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Lethbridge Herald Newspaper Archives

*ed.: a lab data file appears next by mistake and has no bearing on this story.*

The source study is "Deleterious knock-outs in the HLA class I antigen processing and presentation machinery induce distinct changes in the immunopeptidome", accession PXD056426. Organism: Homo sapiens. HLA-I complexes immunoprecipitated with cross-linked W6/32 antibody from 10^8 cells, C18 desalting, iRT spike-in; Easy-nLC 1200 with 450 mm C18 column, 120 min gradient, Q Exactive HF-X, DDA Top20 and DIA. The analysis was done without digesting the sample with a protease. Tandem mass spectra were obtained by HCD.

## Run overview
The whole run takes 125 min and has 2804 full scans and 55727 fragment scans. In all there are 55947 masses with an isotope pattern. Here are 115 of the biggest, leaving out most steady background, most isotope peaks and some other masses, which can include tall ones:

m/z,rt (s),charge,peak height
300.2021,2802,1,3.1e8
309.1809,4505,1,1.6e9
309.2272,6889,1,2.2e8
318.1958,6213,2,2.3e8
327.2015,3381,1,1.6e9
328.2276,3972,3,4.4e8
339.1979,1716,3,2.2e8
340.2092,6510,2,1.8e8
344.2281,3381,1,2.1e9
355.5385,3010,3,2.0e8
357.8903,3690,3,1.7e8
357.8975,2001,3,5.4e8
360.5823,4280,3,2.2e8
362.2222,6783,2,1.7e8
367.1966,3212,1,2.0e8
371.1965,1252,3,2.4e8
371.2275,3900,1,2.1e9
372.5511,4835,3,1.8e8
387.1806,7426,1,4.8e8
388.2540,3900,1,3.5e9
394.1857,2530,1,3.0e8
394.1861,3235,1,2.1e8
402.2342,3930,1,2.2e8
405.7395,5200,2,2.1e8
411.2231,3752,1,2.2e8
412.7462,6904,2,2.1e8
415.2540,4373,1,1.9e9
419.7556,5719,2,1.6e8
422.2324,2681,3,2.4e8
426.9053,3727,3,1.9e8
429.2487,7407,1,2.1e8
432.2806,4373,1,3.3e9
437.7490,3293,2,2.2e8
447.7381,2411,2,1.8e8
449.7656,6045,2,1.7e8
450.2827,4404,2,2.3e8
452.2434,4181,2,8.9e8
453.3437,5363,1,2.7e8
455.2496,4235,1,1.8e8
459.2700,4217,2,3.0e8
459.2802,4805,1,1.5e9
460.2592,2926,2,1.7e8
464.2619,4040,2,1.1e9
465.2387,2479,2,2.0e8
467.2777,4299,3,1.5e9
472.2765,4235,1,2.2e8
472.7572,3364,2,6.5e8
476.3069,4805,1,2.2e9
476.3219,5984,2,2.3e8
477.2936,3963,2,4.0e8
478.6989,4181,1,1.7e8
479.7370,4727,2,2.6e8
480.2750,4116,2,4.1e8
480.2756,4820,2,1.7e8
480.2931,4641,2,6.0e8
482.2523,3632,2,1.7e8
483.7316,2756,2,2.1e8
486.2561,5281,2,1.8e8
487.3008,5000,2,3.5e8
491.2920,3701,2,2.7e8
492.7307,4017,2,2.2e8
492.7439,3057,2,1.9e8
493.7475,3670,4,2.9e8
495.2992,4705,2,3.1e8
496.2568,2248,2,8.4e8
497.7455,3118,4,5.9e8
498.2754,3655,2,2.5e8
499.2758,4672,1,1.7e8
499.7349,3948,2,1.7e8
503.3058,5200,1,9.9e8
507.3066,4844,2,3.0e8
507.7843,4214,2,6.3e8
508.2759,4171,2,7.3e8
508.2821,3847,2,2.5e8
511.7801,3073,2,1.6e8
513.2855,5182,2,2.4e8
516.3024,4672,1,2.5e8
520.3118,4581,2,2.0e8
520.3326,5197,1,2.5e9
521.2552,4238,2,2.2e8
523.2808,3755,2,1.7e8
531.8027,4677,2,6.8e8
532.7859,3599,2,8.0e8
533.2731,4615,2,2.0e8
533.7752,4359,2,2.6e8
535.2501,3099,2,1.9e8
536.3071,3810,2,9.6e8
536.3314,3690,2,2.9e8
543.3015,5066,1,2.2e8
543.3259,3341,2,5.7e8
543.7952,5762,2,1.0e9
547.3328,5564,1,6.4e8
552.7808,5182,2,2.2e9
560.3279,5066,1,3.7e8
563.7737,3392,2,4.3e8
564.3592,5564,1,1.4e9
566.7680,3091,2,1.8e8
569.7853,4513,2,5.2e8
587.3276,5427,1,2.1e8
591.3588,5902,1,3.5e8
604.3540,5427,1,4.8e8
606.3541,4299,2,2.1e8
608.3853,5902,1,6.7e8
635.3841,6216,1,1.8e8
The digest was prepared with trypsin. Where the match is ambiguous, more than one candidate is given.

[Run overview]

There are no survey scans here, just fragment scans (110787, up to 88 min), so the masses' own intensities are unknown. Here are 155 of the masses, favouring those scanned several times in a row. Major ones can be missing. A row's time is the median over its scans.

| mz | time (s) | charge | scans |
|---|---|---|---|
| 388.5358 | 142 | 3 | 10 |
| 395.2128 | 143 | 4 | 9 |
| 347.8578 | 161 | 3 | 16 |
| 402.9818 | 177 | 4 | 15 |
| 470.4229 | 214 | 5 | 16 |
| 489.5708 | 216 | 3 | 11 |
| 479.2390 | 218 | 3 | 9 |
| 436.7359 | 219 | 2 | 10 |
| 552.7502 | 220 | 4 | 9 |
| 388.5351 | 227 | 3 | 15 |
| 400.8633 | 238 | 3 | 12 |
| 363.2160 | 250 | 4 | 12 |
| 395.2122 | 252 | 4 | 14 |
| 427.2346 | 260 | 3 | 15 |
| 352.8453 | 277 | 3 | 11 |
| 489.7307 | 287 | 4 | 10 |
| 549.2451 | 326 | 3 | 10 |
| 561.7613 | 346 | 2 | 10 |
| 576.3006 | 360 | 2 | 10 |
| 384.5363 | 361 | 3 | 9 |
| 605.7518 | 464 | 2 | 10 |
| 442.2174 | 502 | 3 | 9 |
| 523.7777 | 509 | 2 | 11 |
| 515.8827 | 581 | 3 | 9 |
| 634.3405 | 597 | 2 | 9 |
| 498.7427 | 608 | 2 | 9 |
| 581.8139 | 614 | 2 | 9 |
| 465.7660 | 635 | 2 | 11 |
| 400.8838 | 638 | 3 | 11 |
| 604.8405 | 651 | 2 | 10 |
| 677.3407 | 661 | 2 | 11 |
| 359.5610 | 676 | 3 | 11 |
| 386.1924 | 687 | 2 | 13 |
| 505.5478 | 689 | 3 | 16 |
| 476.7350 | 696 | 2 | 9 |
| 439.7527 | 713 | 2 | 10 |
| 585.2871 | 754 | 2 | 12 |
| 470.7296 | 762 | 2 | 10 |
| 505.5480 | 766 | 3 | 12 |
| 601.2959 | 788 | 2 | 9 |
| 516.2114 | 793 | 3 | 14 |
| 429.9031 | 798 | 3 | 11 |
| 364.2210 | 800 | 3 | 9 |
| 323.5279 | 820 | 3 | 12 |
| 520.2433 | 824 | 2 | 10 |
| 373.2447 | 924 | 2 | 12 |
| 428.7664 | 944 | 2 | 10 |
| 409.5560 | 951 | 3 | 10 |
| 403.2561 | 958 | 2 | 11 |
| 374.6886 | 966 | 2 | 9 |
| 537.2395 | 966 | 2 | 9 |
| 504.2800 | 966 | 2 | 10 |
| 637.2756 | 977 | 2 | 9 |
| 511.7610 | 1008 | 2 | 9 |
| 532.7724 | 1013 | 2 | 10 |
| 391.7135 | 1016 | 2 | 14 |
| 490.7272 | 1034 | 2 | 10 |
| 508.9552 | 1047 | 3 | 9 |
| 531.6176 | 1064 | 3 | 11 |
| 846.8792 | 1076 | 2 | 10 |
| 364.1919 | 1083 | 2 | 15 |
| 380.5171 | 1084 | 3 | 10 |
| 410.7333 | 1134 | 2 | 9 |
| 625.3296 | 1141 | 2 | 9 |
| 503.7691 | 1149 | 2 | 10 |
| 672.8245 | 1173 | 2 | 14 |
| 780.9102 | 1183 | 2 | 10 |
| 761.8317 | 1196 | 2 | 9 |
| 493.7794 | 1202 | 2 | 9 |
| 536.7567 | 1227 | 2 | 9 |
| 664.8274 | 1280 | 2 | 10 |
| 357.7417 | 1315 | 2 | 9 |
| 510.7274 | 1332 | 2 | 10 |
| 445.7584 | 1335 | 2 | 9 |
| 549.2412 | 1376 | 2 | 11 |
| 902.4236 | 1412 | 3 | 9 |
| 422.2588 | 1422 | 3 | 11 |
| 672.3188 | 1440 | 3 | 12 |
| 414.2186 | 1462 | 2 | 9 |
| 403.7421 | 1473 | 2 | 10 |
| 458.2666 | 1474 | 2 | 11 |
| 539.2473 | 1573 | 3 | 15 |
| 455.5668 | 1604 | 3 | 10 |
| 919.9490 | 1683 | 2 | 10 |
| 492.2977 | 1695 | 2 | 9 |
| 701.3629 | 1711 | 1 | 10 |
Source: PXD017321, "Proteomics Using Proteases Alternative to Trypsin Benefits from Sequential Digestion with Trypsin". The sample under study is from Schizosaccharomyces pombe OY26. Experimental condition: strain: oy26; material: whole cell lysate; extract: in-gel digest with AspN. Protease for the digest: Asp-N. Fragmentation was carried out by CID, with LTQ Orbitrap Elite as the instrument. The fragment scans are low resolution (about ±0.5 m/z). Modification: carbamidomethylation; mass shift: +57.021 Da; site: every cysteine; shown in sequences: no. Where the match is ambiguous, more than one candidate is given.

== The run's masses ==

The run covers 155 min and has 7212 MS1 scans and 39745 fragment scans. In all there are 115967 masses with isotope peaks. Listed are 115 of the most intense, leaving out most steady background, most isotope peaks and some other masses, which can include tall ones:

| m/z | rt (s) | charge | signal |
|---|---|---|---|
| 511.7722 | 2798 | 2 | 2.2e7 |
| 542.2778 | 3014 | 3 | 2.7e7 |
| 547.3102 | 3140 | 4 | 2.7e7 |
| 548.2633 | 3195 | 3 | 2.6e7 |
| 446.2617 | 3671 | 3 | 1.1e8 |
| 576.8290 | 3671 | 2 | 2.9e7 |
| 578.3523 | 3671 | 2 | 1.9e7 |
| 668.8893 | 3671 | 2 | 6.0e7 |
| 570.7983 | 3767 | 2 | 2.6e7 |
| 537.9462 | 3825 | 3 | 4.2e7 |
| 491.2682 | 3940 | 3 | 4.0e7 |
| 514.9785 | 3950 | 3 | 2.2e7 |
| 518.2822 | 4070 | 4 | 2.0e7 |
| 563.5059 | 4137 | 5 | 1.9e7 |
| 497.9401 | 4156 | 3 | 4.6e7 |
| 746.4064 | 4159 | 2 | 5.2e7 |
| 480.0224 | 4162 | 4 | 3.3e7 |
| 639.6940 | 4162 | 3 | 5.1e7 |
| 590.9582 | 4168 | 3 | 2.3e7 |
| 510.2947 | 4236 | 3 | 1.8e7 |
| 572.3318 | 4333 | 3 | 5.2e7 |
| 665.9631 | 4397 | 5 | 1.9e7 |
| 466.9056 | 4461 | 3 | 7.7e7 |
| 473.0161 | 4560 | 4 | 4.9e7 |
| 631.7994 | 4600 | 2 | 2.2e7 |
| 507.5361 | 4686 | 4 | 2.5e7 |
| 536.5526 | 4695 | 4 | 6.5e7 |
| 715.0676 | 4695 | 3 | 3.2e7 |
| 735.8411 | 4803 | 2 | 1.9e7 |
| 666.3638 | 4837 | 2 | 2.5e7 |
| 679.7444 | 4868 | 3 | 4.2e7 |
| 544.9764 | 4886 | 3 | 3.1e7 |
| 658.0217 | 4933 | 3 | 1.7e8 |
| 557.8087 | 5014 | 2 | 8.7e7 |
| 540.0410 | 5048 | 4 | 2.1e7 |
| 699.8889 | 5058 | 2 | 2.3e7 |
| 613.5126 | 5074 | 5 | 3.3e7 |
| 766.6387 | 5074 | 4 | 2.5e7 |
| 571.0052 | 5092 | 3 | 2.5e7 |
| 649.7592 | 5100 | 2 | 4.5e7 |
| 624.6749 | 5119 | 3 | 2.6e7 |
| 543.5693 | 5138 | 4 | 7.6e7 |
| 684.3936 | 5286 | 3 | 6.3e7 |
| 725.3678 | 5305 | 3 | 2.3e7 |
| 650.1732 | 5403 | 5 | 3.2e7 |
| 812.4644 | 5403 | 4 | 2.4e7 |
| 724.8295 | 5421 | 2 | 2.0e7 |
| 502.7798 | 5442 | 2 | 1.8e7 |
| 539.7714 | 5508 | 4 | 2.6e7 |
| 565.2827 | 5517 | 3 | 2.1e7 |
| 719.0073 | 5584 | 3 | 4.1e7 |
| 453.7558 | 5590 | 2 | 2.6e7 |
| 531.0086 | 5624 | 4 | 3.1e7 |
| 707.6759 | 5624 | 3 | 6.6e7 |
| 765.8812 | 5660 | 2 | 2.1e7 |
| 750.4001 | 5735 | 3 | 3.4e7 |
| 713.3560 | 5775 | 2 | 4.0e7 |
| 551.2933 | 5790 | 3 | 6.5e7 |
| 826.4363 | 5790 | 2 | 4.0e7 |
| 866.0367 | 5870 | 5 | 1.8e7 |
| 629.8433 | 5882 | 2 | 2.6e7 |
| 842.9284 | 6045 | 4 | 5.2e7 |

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Lethbridge Herald, The (Newspaper) - October 8, 1974, Lethbridge, Alberta 14 THE LETHBRIDGE HERALD Tuesday, October 8, 1974 Price reduced from to an acre Fort Macleod councillors give packing plant option By D'ARCY RICKARD Herald District Editor FORT MACLEOD Town council Monday night agreed to give Palmount Packers Ltd. of Montreal a three year option on about 360 acres of land at per acre, a total of on which the firm will build a packing plant. This means the plant, to employ about 200 workers at peak production, is virtually assured. The firm is now negotiating with department of environment officials at Edmonton. The plant is to be located south of the railway tracks and east of town. The agreement calls for leaving out the right of way for the new highway and the dump grounds, also the area from 5th Ave. to 9th Ave. south of the proposed new highway alignment. Price too low, location wrong, woman states FORT MACLEOD (Staff) Florence Baker of Fort Macleod told council Monday night she is opposed to the location of a packing plant at close proximity to the town. Miss Baker said the City of Lethbndge had a packing plant problem and she doesn't want the same "smelly" thing to happen here. She is said to have substantial interests in Fort Macleod property "How come Lethbridge spends almost million to move the abbatoir out of that residential area? Why don't we think of that9" She also told council the land is worth far more than the price tag council placed on it "I would give this packing plant all 70 acres for if they Gothic Glass FANCYWARE ASSORTED Oval celery Square pickle dish Hexagon pickle dish Bud vases Choose from green, amber, or prismcut Special each Call China 327-5767 DOWNTOWN build that said Coun. Grant Day Mayor Charlie Edgar then said, "You didn't make an ap- pointment, (to see Not subdued, Miss Baker urged council to review its bylaws and list them for new councillors. She also suggested that all the names of former councillors be listed in a booklet so "you won't be forgotten." She said industrial airport users could afford to pay for their own fire protection. "They got in there very cheap at a building. I think they can afford to Claresholm was paid for their buildings Shouldn't they help themselves a little Said Mayor Charlie Edgar: "We have missed lots of op- portunities Today we don't want to miss any more or we will just go on stagnating." He told Miss Baker the town is in the process of reviewing all the old bylaws and up- dating them. Miss Baker said she wanted council to put a brief into the government to change the election procedure back to the way it used to be. "This doesn't seem fair we are to have a whole council come out every three years. I like the old she said. Said Coun. Ron Tilbe: "Before we went out every year." "That seemed a more fair said Miss Baker. Cwtifiad Daniel CLIFF BLACK, BLACK DENTAL LAB MEDICAL DENTAL BLD6. Lower Level PHONE 327-2822 I FLUORIDE POLLUTION I Reports over the past few years point out that] across the country are greatly con-J Icerned regarding the ever-increasing pollution on lair, sea and land. 'They fail however to recognize] most hazardous pollutant of all... FLUORIDE.I I In October of 1971, a prominent University! warned Calgarians to be extremely! about adding fluorides to the city water! I I Dr. Clancy Gordon, University of Montana! who has specialized in fluoride pollution! Ifrom industrial plants, says Calgary residents do! Inot know how much fluoride is already being con-J Isumed from the daily diet and from the at-1 Imosphere. I I Tests conducted by Dr. Gordon in his! laboratory have shown that domestic animals had! Ian incredible accumulation of fluoride poison in! bones He said it was common to find! (domestic dogs with up to 1500 ppm dry fluorides! Im the bone while it was rare to find more than 3001 in wild animals like coyotes of similar age. I I Dr. Gordon went on to say lhat fluoride, thel Imost reactive element known to chemists was non Ian essential nutrient for animals or vegetation. Ex-1 Kremeiy toxic, it had caused deformation inl lansmals in the vicinity of Trail, B.C. Deer hacfl Ibecome dehydrated because they could not dnnkj lenough water through sore gums. Cattle suffered! above-average disease I I Dr Gordon thus confirms an earlier state-l by American consumer Ralph Nader whol people were already suffering from excessive! of fluonaes from air, water and food I I Recent studies show that artificial! rock fertilizer which is being used ex-l Itensively across the nation contain approximately! per cent fluoride and is contaminating this soiil lacross the nation with fluoride. I I We find it ironic that many of those who now! more government controls to deal with the! of pollution, allegedly designed to prevent! decay, has been promoted by government! and it has enabled a section of in-J Idustry to turn a problem of waste disposal into a! Financial profit I The firm's cheque of 10 per cent of the purchase price, was accepted by council to initiate the deal. Council has been negotiating with Larry Ptlatta of Palmount Packers Ltd. of Montreal. It was the last act of the pre- sent council with Coun. Ron Tilbe dissenting. He said he wanted his vote recorded with the comment that he favors the packing plant but wanted to delay the land sale until council could hear a report from Underwood, McLellan and Associates, its consulting engineering firm. Palmount Packers rejected the second of two offers in council's letter of Sept. 27. This was an offer to sell the area between 8th and 9th Avenues from the alley between 25th and 26th streets south to the railway tracks, plus the area covered by title number 63-J-33 north of the railway tracks, for an amount of per acre. Council offered to service this area with sewer and water at the town's cost. It is an industrial parcel of about 60 acres. Coun. Tilbe said the town was parting with the land for too little at an acre. He said the land at the dump ground is worth at least an acre and the' area south of the new highway an acre Coun Phil Hodnett asked: "Are we going to listen to a He suggested coun- cil's time was being wasted by Coun Tilbe But Coun. Tilbe said it was his privilege to speak "and I don't think the mayor is going to deny me that privilege." He said: "This is complete- ly contrary to the planning board and the engineer's es-. timates he gave us his opinions of values." "He was looking more at said town secretary Roy White. Said Mayor Charlie Edgar: "This offer, either we go for it or we turn it down." Said Coun. Tilbe: "I am very much in favor of it com- ing here. I am quite concerned about the cost to treat this water if we have to come to the point of treating it." "According to their statements, their water will be more pure than our sewer said Mayor Edgar. Mr. White said "skimming" is done in eastern plants and this apparently takes care of pollution problems. Coun. Tilbe said he wanted to delay "until we have further information." "You need technical advice on it so we are not going to solve anything this said Coun. Hodnett. Coun. Grant Day said, "You are getting a million plant and the money you are going to put out is going to be paid back within a two year period." Mr. White said he estimates the town will collect for water and sewer services and in annual taxes from Palmount Packers. Coun. Tilbe still maintained, "Our engineers should see it." MINISTERS DR. WINSTON BACKUS DON GETTY STUDY MAP AS HELEN HUNLEY MAKES A POINT Highway repair projects need more contractors City Scene Fire in truck costs A fire at the traffic cirlce on 5th Avenue N. Monday at p.m caused about damage to a 1967 IHC five ton dump truck The truck is owned by Pinetree Equipment Rentals, 233 31st St N., and was driven by Carl Haff of Coaldale.. No injuries were reported. By D'ARCY RICKARD Herald District Editor FOREMOST The priorities of highway im- provements held the spotlight here Monday morning when Solicitor-General Helen Hunley, Public Works Minister Dr. Winston Backus and Federal and Inter- governmental Affairs Minister Don Getty met Village of Foremost and Coun- ty of Forty Mile officials. After the county told the trio of ministers which roads it wants improved and why, Mr. Backus said the govern- ment has committed itself to financing highway im- provements throughout the province. But now the govern- ment can't find the contrac- tors to do all the work that has already been approved. "We are waiting on contrac- tors and he said. Listed in the order of priority, road improvements were requested as follows: Secondary Highway 887 from Seven Persons to Orion. "Twenty-four miles of pave- ment which we know should be built to a pound road said Coun. Frank Romeike. Primary Highway 61 from Wrentham to Skiff. "We would press for a steady im- provement on Highway said Coun. Romeike. "A contract for 18 miles starting at the west was awarded but as far as we know, no work has been done Highway 3. "The contract was let for 13 miles (Bow Island area) but because of the inadequacy of the contract, only eight miles will be completed the other five miles will not be completed." Etzikom Highway, connecting Highway 3 at a point three miles west of Whitla to the Montana Gap camp south of Etzikom, a 45- mile stretch. "It carried a lot of heavy traffic and is high on our priority said Coun. Romeike. The hamlet of Etzikom pressed the ministers for upgrading of this highway at a later Monday meeting. Extension of Highway 61 east to connect with Highway 21 in Saskatchewan. "This would connect with the ex- isting road 10 miles west of Govenlock, said Coun. Romeike. "This is a road that Aldermanic forum tonight South political meetings continue tonight, later Residents will have probably their last chance to challenge council candidates on issues they think important at an election forum at the Yates Centre tonight. The forum, sponsored by the U of L political science students' association, starts at p.m. and is the last council forum scheduled before the Oct. 16 civic election. Man pleads guilty of charges A 19-year-old Lethbridge man pleaded guilty in provin- cial court Monday to two charges of break, enter and in- tent to commit an indictable offense. Brett B. Bailey, 1929 21st Ave. S.. was remanded until Wednesday for sentencing. The charge was incorrectly reported in Monday's Lethbridge Herald. MIKE Fof Pair 371 -7th Street South According to the charges, Bailey entered the Ethel Jack home at 911 9th St. S. about 1 Sunday morning carrying a white picket in his hand. He was once given a two- year suspended sentence for assaulting Mrs. Jack in September, 1973. In Sunday's incident, police found Mrs. Jack and her daughter Charlene hiding beneath beds, court was told. Bailey also pleaded guilty to entering an apartment at 1001 2nd Ave. S. The tenant, Keith Rae, was away at the time. The accused was scared away by the building's caretaker, court was told. ready to serve ROLLS -PASTRIES A round of Southern Alberta political gatherings this fall continues tonight in Coleman with an address by the leader of the Alberta New Democratic Party. Grant Notley will address a public meeting sponsored by the NDP association for the provincial constituency of Pmcher Creek Crowsnest. It is to be held in the Coleman mineworkers" hall at 8 p.m. Progressive Conservatives in the Cardston constituency were to decide at an executive meeting tonight where to hold their nomination for a can- didate in the next provincial election. The nomination is set for Nov. 13. Wednesday, Social Crediters in the Cypress con- stituency will hold their an- nual meeting in the Medicine Hat Library at p.m. A nomination date probably won't be set, however, until after the party's annual meeting in Edmonton Nov. 28 to 30 Conservatives in Cypress meet in the Medicine Hat library at 8 p.m. Nov. 12 to nominate a candidate for the next election. Lethbridge East Socreds hold an annual meeting Oct. 21 at 8 pm. in the Lethbridge civic centre. PENNER'S PLUMBING 1209 2nd Ave. S. Phone 227-4121 FOX DENTURE CLINIC ESL1922 PHONE 327-6565 E. S. P. FOX, C-O.M. FOX IHfflMDGE DENTAL LAB 204 MEDICAL DENTAL BLOC- PARTY BARRELS PERFECT FOR GATHERINGS SVEN ERICKSENS [FOOD AND PASTRY SHOP] 3n1 An. S. Phone 328-8161 M.M. Drive Pboiw 328-7756 STORAGE SALE TAKE NOTICE McLean Moving Ltd. 614 35th St North, Lethbridge, Alberta under me terms of the Warehousemen's Lien Act the following goods: MR. R.O. OEWAR, LOT NUMBER WHITE T chester- field and chair, 3 stacking chairs, kitchen table and 4 chairs, mattress and box spring, hiboy. dresser and mirror. 2 cartons personal and household effects, nes! of 3 tables, coffee table, picture, 2 sets bed frames, foot and head board. LORRAINE CHIEF BODY. LOT NUMBER GREEN A kitchen table and 4 chairs, sectional, chest of drawers. MISS L GRUNDLE, LOT NUMBER BLUE 2 desk, trunk, sani-can, 7 cartons, 2 barrels, suitcase, TV trays, 2 folding chairs, TV and stand, portable typewriter, boot mat, plastic mat, end table. will be held al HURLBURT AUCTION SERVICE 1920-2 Avenue South Thursday, Oct. 17th, 1974 it p.m. has been repeatedly requested to give an outlet to cattle country and the people in Saskatchewan. We have a brief (presented later at Many berries) which you can read at your leisure These five highways are in urgent need of upgrading, Coun. Romeike said, and the county council has agvr-ed on the priority of each project, as presented to the ministers. At the same time, the coun- ty council stressed that 24 oil tankers each day are hauling oil from the Manyberries field to a Montana refinery. The provincial government recent- ly provided a special grant for this artery. The county took a special oiling grant, put it with the grant, and put the entire on the road. This highway is generally designated as Secondary Highway 501 from east of Manyberries to Aden on the border. "We do feel it is not consistent that the county should bear the cost of main- taining this road. We request your assistance in keeping this road in a reasonable con- said Coun. Romeike. Said Coun. 'Bill Gejdos. "Our county supervisor thinks it could cost a year just to keep it gravelled." The oil is hauled out of the local im- provement district to the east. Said Mr. Getty- "I am glad we did not bring Clarence Copithorne (the highways minister) here. I can see where you have given us a pretty good description." Coun. Romeike, answering a question on road priorities from Mr. Getty, said the oil- haul route "could be on the top of the priorities. I think this would be our top priority because we want that oil to keep moving. But we don't want to pay for it from county funds." ART DIETRICH DENTURE CLINIC DENTAL MECHANIC Phom 328-4095 BERGMAN'S Floor Coverings SALES AND INSTALLATIONS By DON BERGMAN Thursday Evening p.m. PHONE 329-0372 2716 12th South The Kick-Off Meeting For The 1974 Royal Canadian Legion Poppy Campaign will be held October 10th at the Royal Canadian Legion Memorial Hall at p.m. Everyone interested in helping in this important Legion Campaign is invited to attend. m ED FILAN for Lethbridge School Trustee Businessman and P.Eng. with 7 years teaching experience, grades V to XI, Edmonton Public Schools Lethbridge resident since 1971 and father of 3 school aged children Will strive for businesslike manage- ment in our city educational system ;